Karups is another name that has become synonymous with amateur content. The nine-person company is owned by two brothers that started to experiment with the web in 1997 and launched their first paysite six months later. Karups' Charles Anderson says that one of the biggest differences between then and now has been the quality of traffic. Back then it was easy to make quality traffic trades with sites of a similar nature. That isn't the case any more.
Anderson says that online marketing also has changed drastically since the mid-1990s, but Karups has remained steadfast in its approach. The company continues to offer a 50 percent revshare model for affiliates while other companies have launched 80 percent programs and offer other incentives like $3 trials. Anderson says these new approaches to marketing have led to corrupt business practices that have hurt the industry.
"We can't pay them more than we're making," he said. "It doesn't make any sense to me, and it definitely shouldn't make any sense to any person who has been around business."
Karups isn't the only amateur content company trying to stick to its guns when it comes to the way they market. Chris Gkikas, A.T. Kingdom's affiliate sales manager, says that while other companies strive constantly to be innovative in their approach, A.T Kingdom's success has been due to its unwillingness to go toe-to-toe with that kind of competition.
"If company A is an aggressive marketer and company B is an aggressive marketer, they're in direct competition," Gkikas said. "But we're sticking to the soft-sell approach because we found that it generates longer recurring memberships."
As much as some companies would like to continue with what they are doing, the reality is that the amateur market will continue to evolve and companies will change with it. Building on its current affiliate structure, Karups, for example, is launching its first 60 percent revshare program. Homegrown, too, is in the midst of change. They've launched a program where they will act as distributors, manufacturing and deliver videos online directly for producers. Timlake says that interaction and community building with surfers and producers is essential to the business plan at Homegrown. The Internet business is more profitable than the video side right now and is expected to be the driving force of the company going forward. He says there's plenty of room for others to enter the amateur market, too, just not at the same level.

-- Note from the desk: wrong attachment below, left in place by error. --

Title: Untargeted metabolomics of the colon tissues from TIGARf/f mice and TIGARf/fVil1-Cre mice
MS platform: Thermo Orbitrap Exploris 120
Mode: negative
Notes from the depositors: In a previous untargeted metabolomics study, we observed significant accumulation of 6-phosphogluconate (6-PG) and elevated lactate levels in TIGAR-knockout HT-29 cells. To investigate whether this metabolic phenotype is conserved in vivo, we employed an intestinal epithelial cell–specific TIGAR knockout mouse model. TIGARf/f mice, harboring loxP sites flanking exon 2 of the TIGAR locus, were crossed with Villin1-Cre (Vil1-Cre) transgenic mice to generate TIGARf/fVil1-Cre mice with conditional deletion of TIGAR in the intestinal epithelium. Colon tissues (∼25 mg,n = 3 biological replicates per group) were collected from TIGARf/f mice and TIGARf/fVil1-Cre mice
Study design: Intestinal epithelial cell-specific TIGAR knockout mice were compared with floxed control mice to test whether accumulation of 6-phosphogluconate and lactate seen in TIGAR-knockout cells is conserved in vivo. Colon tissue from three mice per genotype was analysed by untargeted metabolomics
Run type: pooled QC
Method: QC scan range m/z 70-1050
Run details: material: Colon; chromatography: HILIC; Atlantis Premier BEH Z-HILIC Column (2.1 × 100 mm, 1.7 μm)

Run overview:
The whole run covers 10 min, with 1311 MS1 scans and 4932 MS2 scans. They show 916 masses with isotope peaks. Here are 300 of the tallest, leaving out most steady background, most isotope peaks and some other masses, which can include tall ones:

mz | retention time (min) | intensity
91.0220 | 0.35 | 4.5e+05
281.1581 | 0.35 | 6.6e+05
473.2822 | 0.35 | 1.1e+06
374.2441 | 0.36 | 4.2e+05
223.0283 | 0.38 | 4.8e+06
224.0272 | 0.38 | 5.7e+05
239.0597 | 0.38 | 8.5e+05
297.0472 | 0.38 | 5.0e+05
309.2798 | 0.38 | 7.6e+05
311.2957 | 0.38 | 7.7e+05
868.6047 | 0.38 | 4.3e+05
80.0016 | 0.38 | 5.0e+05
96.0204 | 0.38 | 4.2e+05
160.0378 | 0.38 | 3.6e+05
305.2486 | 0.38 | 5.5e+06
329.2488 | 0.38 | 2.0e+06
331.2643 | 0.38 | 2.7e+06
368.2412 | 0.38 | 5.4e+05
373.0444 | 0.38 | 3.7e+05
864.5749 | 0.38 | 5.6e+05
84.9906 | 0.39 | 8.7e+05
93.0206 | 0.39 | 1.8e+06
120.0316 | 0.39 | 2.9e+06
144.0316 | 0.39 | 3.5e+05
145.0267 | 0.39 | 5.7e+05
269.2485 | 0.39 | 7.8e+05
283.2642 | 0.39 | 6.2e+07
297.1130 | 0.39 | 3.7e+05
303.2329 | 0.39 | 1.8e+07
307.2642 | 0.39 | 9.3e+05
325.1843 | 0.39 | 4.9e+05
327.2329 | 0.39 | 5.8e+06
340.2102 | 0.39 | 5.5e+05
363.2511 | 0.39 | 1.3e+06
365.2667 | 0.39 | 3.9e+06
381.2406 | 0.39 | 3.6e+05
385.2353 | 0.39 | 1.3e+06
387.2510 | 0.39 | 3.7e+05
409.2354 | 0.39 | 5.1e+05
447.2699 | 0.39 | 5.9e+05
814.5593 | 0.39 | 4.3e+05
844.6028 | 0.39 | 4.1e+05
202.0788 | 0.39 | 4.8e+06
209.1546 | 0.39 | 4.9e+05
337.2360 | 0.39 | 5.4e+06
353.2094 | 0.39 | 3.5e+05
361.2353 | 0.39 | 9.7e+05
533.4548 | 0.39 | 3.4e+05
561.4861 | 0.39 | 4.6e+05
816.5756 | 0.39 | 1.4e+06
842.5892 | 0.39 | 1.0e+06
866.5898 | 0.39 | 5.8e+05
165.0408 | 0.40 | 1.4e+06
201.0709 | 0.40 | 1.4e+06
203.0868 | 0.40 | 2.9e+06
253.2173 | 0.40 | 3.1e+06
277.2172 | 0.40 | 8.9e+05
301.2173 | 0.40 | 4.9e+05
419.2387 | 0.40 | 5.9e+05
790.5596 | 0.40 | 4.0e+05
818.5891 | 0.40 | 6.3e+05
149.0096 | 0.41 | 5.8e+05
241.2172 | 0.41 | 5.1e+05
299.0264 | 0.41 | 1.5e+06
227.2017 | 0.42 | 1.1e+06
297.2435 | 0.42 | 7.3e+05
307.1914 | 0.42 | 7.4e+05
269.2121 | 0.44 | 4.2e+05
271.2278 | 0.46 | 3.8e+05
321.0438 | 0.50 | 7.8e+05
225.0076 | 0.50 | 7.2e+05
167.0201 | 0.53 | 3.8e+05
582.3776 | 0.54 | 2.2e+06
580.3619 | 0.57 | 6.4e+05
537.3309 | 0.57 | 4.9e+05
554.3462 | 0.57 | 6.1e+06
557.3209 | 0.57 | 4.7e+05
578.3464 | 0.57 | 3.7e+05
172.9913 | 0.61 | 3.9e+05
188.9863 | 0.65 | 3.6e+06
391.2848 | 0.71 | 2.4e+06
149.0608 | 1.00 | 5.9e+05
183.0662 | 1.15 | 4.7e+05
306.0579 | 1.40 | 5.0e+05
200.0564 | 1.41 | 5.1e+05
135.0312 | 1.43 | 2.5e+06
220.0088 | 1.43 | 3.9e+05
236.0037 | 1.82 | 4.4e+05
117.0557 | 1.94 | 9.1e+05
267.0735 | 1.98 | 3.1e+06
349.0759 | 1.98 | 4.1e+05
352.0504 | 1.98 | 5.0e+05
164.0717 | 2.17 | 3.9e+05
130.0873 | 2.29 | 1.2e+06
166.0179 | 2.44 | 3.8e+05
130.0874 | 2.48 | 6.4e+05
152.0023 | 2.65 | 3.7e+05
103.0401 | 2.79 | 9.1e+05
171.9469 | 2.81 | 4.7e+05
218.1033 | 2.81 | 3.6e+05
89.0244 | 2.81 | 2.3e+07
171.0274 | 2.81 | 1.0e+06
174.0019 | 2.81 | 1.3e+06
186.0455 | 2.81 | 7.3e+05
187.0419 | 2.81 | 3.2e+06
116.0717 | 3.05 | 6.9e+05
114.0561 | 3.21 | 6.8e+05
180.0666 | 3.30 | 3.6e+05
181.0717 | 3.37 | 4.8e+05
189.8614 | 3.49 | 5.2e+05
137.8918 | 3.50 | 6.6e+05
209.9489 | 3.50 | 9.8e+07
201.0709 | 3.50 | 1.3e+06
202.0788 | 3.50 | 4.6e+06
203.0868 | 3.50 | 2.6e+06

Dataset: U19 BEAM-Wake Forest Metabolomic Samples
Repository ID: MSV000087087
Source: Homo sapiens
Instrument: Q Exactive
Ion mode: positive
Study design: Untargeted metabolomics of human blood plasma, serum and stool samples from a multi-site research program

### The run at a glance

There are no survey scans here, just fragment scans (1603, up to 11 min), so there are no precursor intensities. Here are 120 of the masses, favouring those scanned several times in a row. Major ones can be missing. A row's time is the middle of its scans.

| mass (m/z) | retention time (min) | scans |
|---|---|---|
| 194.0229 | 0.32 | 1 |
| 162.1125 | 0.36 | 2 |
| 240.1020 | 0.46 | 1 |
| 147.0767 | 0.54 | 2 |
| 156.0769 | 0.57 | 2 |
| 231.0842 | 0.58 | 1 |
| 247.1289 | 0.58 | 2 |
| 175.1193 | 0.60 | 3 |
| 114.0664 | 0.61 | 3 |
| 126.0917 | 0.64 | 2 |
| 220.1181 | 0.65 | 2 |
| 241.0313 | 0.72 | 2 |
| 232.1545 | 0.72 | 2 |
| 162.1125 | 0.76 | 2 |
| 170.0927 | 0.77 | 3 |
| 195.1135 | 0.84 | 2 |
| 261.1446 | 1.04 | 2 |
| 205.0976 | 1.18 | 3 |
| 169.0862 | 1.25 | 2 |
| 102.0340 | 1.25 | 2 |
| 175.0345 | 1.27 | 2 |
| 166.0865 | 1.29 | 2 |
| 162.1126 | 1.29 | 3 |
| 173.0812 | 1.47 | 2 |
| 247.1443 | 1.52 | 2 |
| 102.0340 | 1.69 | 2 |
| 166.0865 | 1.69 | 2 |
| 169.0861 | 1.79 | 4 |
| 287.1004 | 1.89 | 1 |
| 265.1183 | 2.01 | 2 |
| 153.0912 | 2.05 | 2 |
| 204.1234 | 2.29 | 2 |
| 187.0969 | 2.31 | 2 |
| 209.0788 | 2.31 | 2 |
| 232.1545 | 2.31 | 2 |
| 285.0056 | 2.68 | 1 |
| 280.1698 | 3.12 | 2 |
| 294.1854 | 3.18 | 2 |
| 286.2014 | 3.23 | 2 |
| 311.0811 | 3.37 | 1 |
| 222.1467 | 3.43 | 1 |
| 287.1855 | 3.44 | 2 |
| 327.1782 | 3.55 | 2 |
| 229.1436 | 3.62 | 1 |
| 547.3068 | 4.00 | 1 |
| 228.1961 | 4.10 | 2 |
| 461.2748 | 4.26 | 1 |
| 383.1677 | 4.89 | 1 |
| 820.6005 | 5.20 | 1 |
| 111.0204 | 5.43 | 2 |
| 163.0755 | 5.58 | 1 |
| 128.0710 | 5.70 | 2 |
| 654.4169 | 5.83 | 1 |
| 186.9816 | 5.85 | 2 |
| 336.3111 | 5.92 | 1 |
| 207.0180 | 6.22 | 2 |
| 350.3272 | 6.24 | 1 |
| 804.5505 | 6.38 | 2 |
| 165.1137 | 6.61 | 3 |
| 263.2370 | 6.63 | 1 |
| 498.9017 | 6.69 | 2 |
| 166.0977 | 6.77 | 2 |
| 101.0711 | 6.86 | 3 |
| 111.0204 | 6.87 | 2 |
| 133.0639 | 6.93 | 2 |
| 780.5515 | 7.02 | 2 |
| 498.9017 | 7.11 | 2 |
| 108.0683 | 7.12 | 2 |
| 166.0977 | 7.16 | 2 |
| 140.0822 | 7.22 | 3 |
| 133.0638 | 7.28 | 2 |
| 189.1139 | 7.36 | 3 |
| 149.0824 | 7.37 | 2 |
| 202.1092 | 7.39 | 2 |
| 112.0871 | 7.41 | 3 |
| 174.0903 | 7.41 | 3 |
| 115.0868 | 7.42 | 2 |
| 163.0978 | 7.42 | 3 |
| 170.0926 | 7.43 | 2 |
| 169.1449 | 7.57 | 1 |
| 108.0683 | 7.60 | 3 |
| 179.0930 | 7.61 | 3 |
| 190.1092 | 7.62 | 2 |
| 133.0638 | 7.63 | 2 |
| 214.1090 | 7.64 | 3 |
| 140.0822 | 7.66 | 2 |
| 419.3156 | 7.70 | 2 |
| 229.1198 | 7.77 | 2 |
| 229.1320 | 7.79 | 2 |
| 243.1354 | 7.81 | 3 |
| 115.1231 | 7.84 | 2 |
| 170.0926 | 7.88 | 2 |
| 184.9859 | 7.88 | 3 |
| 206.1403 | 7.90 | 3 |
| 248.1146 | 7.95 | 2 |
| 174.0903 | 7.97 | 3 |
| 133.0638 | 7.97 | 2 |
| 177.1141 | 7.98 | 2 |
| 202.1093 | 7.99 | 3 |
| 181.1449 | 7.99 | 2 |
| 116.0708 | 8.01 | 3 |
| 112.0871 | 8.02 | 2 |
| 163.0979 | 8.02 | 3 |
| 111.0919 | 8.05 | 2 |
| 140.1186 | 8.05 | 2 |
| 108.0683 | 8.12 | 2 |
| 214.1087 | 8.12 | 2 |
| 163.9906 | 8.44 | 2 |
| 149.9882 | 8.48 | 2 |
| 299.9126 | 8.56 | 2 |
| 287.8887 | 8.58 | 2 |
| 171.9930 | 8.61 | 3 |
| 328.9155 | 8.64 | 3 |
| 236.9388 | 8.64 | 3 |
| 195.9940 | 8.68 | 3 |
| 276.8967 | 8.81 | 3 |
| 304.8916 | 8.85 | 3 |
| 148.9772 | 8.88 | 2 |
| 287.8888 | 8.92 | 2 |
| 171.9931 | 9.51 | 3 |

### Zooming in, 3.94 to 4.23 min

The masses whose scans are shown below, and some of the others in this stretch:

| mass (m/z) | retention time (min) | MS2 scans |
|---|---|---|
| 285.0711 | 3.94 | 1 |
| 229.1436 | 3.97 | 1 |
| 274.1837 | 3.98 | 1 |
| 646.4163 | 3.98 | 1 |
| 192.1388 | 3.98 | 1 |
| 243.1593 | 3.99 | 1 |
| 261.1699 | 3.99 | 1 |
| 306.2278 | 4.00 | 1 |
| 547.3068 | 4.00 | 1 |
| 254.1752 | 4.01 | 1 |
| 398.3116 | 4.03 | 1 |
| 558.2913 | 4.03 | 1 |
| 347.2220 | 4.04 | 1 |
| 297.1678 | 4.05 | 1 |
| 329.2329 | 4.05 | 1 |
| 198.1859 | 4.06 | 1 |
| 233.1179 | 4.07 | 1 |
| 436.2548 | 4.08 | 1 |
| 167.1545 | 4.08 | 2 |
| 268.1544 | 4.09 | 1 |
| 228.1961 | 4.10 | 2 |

Finding Loyal Customers
"We've learned that there's a customer for every amateur," Timlake said. "It doesn't matter what their looks are like. Once they find the person or personality they like, they'll be loyal forever. Even if you just have a few hundred of those people, you're in business and making better than beer money."
Charles Anderson agrees, saying there is room for new people to enter the market, but it would be very difficult, even if backed by a lot of money. New players just don't have the knowledge of the industry and contacts to make it happen. "If we launch a new product, we're not going to rely on affiliates right away," he said. "We're going to first rely on our current members."
One company that has proved that you don't need to have started in the 1990s to be successful is FTV Cash, which was launched in 2002 by owner Robert Simiar. He got the idea after he was surfing adult sites and couldn't find what he was looking for, so he decided to put his skills to work.
"I used to do a lot of high-end fashion shoots," Simiar said of his career before adult. "The perverted side of me said (while shooting models), 'What if her skirt lifted up for a second while she was sitting in a sexy pose?' I thought, 'What if I could do a shoot where she wasn't wearing any panties?' FTV started out looking very much like a fashion series."
After breaking into the industry with that idea, Simiar admits that his partner, Chris Stovall, has been the driving force behind the success of FTV Cash. New producers need to be part of an established program, says Simiar, so they have a channel for distribution or connections to people in the marketplace, like FTV Cash did, to make it happen.
It also doesn't hurt, says Simiar, to be passionate about what you do. "If you're going to start producing content, you must be 100 percent into it and don't expect to make any money out of it," he says.